IN THE END, it was Max who made it happen. I had spent four decades dreaming of a return to the Shetland Islands and had consistently failed to find a travelling companion until I mentioned it to Max one day over lunch. Within weeks, it was sorted - and then some.
Max is a tourism consultant and founder of The Great Canadian Travel Company: a man obsessed with timetables and with a nomad’s instinct for travel. I first met him on a trip to remote St Helena in the middle of the Atlantic, and then travelled with him through the Republic of Georgia. Now, we were off to the Northern Isles - Shetland, Orkney and The Faroes.
We weren’t going alone either. Clive - founder of a well-known UK travel business; John - Max’s accountant (and retired body builder) from Winnipeg; and Sam - a property investor, gifted photographer and natural comic from Toronto, were joining us. The working title for this blog had been Five Go Mad in the North - but that was before the arse in the window happened.
My itinerary was interesting. It took me from Gatwick to Glasgow to Sumburgh in Shetland, then by ferry to Orkney, plane from Orkney to Edinburgh, Edinburgh to Várgo Airport in the Faroes and then back home to Heathrow via Copenhagen.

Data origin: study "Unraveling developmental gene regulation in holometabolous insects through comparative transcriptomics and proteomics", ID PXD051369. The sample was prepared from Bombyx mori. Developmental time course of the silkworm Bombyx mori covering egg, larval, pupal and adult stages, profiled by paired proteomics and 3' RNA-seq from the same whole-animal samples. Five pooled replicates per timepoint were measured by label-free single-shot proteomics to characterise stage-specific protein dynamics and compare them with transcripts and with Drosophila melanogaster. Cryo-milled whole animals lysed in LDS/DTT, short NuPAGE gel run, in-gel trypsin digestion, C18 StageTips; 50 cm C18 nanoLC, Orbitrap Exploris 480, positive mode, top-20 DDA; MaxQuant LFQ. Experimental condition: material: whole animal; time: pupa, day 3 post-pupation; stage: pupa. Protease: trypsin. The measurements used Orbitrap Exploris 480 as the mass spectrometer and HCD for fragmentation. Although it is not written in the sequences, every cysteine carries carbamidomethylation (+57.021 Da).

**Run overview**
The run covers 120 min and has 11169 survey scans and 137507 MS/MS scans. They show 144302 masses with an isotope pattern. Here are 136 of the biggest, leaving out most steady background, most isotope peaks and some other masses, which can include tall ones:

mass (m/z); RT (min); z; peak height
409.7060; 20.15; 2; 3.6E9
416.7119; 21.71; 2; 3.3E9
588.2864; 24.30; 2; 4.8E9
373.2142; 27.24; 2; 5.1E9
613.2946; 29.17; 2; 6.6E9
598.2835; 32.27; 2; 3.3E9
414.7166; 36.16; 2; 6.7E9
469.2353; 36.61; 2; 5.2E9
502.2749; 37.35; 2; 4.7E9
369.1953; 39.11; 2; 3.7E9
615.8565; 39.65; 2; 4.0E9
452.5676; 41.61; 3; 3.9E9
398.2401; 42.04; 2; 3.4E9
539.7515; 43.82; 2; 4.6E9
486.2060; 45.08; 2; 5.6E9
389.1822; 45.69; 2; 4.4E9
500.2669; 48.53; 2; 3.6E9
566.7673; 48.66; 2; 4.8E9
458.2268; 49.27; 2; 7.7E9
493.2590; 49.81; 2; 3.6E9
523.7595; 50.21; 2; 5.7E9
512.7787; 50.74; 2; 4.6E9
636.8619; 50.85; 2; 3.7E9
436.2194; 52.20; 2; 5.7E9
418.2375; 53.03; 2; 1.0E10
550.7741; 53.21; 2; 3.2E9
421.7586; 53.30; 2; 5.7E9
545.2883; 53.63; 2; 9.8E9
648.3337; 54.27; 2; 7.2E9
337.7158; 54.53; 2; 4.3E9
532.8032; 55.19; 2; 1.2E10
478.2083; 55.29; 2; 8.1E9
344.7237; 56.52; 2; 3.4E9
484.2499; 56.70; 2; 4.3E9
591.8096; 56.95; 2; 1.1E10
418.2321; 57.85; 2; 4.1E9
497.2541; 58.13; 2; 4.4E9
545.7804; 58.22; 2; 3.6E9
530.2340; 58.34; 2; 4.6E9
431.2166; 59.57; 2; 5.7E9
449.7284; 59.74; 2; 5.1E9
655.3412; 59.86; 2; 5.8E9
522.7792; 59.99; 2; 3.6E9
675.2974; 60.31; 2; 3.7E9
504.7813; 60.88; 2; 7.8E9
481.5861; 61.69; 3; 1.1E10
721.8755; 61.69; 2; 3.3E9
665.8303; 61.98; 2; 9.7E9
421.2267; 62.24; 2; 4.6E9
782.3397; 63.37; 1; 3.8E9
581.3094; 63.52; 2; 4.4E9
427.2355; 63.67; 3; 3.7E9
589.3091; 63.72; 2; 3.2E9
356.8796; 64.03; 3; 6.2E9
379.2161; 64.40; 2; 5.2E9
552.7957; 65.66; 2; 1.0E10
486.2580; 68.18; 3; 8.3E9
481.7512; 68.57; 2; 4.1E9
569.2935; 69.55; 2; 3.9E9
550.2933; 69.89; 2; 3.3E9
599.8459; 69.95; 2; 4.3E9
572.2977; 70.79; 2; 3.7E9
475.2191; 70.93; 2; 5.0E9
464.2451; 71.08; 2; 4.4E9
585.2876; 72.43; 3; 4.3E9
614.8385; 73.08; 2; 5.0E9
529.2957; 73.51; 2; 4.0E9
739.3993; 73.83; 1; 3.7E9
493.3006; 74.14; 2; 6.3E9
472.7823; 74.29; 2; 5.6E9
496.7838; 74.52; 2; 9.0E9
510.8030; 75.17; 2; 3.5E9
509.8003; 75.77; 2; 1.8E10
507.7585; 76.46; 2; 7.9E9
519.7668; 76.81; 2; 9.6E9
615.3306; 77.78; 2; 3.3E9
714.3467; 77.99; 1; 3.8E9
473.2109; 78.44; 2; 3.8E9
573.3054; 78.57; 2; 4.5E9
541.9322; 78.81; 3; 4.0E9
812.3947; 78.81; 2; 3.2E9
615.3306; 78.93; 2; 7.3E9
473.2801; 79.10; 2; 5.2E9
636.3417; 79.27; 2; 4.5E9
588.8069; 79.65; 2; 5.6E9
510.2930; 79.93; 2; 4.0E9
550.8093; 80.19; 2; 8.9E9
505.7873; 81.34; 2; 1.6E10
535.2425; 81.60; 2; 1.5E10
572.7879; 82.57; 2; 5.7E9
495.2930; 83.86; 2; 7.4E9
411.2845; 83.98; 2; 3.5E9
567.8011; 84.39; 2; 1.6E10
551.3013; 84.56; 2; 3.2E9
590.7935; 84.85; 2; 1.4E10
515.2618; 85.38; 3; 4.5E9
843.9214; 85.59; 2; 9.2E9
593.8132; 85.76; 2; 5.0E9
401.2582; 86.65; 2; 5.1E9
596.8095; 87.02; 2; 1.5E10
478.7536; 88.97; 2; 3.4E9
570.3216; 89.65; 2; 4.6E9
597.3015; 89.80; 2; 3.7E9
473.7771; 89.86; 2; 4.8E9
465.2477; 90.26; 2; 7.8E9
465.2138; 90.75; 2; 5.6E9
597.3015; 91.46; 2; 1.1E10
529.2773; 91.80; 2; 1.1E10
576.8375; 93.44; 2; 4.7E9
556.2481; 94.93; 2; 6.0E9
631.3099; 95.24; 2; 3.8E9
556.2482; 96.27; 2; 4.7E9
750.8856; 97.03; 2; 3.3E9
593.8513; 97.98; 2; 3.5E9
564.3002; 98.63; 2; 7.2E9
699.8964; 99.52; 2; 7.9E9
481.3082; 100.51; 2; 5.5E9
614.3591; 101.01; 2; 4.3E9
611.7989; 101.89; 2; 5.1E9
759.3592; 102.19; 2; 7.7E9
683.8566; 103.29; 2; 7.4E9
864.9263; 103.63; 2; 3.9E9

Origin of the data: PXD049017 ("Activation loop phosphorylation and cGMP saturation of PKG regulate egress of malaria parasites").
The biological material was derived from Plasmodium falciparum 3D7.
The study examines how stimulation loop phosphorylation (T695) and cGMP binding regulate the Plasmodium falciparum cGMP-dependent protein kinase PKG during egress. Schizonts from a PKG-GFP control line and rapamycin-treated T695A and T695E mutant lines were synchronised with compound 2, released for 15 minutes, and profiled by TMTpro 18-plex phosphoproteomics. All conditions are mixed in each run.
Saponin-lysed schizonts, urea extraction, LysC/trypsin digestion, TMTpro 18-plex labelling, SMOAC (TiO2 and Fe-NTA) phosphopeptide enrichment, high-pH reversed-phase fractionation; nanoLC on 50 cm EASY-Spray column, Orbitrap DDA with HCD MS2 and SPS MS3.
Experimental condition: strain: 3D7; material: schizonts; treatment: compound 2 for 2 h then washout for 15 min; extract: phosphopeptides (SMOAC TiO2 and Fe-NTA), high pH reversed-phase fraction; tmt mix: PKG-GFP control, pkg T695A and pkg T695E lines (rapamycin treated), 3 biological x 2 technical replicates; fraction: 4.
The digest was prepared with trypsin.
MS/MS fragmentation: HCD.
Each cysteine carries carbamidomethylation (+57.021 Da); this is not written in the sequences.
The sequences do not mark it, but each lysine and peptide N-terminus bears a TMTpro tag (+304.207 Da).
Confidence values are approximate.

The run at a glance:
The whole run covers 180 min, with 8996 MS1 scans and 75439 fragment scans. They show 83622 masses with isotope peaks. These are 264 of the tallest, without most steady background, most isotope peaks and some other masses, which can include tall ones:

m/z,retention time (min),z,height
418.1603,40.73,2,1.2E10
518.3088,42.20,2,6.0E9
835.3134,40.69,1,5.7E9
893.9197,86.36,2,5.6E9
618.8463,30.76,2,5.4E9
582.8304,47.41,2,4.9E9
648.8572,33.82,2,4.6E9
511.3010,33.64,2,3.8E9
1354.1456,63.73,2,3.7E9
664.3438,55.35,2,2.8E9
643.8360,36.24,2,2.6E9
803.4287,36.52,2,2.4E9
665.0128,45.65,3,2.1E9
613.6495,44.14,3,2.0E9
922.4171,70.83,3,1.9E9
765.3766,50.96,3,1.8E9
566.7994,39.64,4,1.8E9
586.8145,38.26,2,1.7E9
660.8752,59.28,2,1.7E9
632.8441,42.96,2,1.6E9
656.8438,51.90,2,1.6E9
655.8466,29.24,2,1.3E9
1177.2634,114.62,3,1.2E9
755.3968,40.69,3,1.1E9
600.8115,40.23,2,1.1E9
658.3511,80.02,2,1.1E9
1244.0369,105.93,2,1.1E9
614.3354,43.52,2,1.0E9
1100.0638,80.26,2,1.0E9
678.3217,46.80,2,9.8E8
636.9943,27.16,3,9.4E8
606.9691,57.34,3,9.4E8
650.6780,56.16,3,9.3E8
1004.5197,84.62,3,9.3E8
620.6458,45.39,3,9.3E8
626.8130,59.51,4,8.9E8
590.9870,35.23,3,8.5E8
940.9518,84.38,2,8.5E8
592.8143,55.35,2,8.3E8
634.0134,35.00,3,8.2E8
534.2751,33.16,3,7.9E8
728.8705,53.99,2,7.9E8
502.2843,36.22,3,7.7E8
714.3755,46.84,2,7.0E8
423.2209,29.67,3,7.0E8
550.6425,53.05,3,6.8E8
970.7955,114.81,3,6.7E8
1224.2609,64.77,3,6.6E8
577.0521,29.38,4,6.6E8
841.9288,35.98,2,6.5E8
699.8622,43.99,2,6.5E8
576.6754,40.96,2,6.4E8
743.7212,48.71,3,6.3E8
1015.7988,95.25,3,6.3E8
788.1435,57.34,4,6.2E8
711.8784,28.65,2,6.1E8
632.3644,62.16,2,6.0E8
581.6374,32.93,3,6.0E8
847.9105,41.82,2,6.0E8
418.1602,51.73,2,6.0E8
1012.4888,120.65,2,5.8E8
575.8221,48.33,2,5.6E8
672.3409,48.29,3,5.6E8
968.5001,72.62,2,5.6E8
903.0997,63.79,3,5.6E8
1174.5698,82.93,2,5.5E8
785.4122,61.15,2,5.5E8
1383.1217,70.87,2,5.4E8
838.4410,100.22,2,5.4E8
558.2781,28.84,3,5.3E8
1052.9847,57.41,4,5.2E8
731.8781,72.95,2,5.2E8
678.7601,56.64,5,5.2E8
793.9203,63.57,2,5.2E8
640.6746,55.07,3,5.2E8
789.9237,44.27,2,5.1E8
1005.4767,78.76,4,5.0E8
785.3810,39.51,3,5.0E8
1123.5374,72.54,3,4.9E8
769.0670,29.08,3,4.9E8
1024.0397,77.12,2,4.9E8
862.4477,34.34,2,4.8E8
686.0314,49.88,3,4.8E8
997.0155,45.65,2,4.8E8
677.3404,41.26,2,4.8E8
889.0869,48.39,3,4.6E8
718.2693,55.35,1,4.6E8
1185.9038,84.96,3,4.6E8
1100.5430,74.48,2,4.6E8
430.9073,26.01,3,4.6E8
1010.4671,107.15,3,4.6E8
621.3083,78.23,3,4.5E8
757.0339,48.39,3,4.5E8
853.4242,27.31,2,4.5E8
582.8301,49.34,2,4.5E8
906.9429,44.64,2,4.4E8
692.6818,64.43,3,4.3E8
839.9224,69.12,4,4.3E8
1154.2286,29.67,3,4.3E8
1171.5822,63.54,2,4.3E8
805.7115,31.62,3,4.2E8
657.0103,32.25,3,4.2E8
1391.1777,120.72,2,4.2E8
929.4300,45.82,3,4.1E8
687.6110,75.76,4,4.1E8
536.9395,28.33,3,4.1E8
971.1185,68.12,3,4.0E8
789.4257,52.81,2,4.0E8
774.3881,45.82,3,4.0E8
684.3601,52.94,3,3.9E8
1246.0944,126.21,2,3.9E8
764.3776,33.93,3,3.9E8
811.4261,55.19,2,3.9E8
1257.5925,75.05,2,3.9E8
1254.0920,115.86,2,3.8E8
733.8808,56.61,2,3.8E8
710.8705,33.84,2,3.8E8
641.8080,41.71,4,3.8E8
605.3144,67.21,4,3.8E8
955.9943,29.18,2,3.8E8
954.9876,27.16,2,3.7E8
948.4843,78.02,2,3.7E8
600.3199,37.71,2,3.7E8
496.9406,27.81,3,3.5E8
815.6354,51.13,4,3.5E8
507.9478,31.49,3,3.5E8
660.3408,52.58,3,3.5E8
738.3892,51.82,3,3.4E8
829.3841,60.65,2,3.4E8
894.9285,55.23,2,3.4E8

It was a lot to do in ten days, and - with Max and Clive driving mini-buses into places that mini-buses should probably never be driven - we saw a lot more than most visitors would. A proper record of the trip would be the length of a novel: my own sketchy journal tops 4,500 words.
In brief, though, Shetland is rugged with vast peat bogs spangled with bog cotton, and wonderful seascapes. The natives are very friendly, if sometimes eccentric, the history startling and the wildlife amazing. Shetland’s geology spans almost three billion years and is more diverse than any similar-sized area in Europe - which is why it has been awarded membership of the European Geoparks Network. Geologically, it has a bit of everything.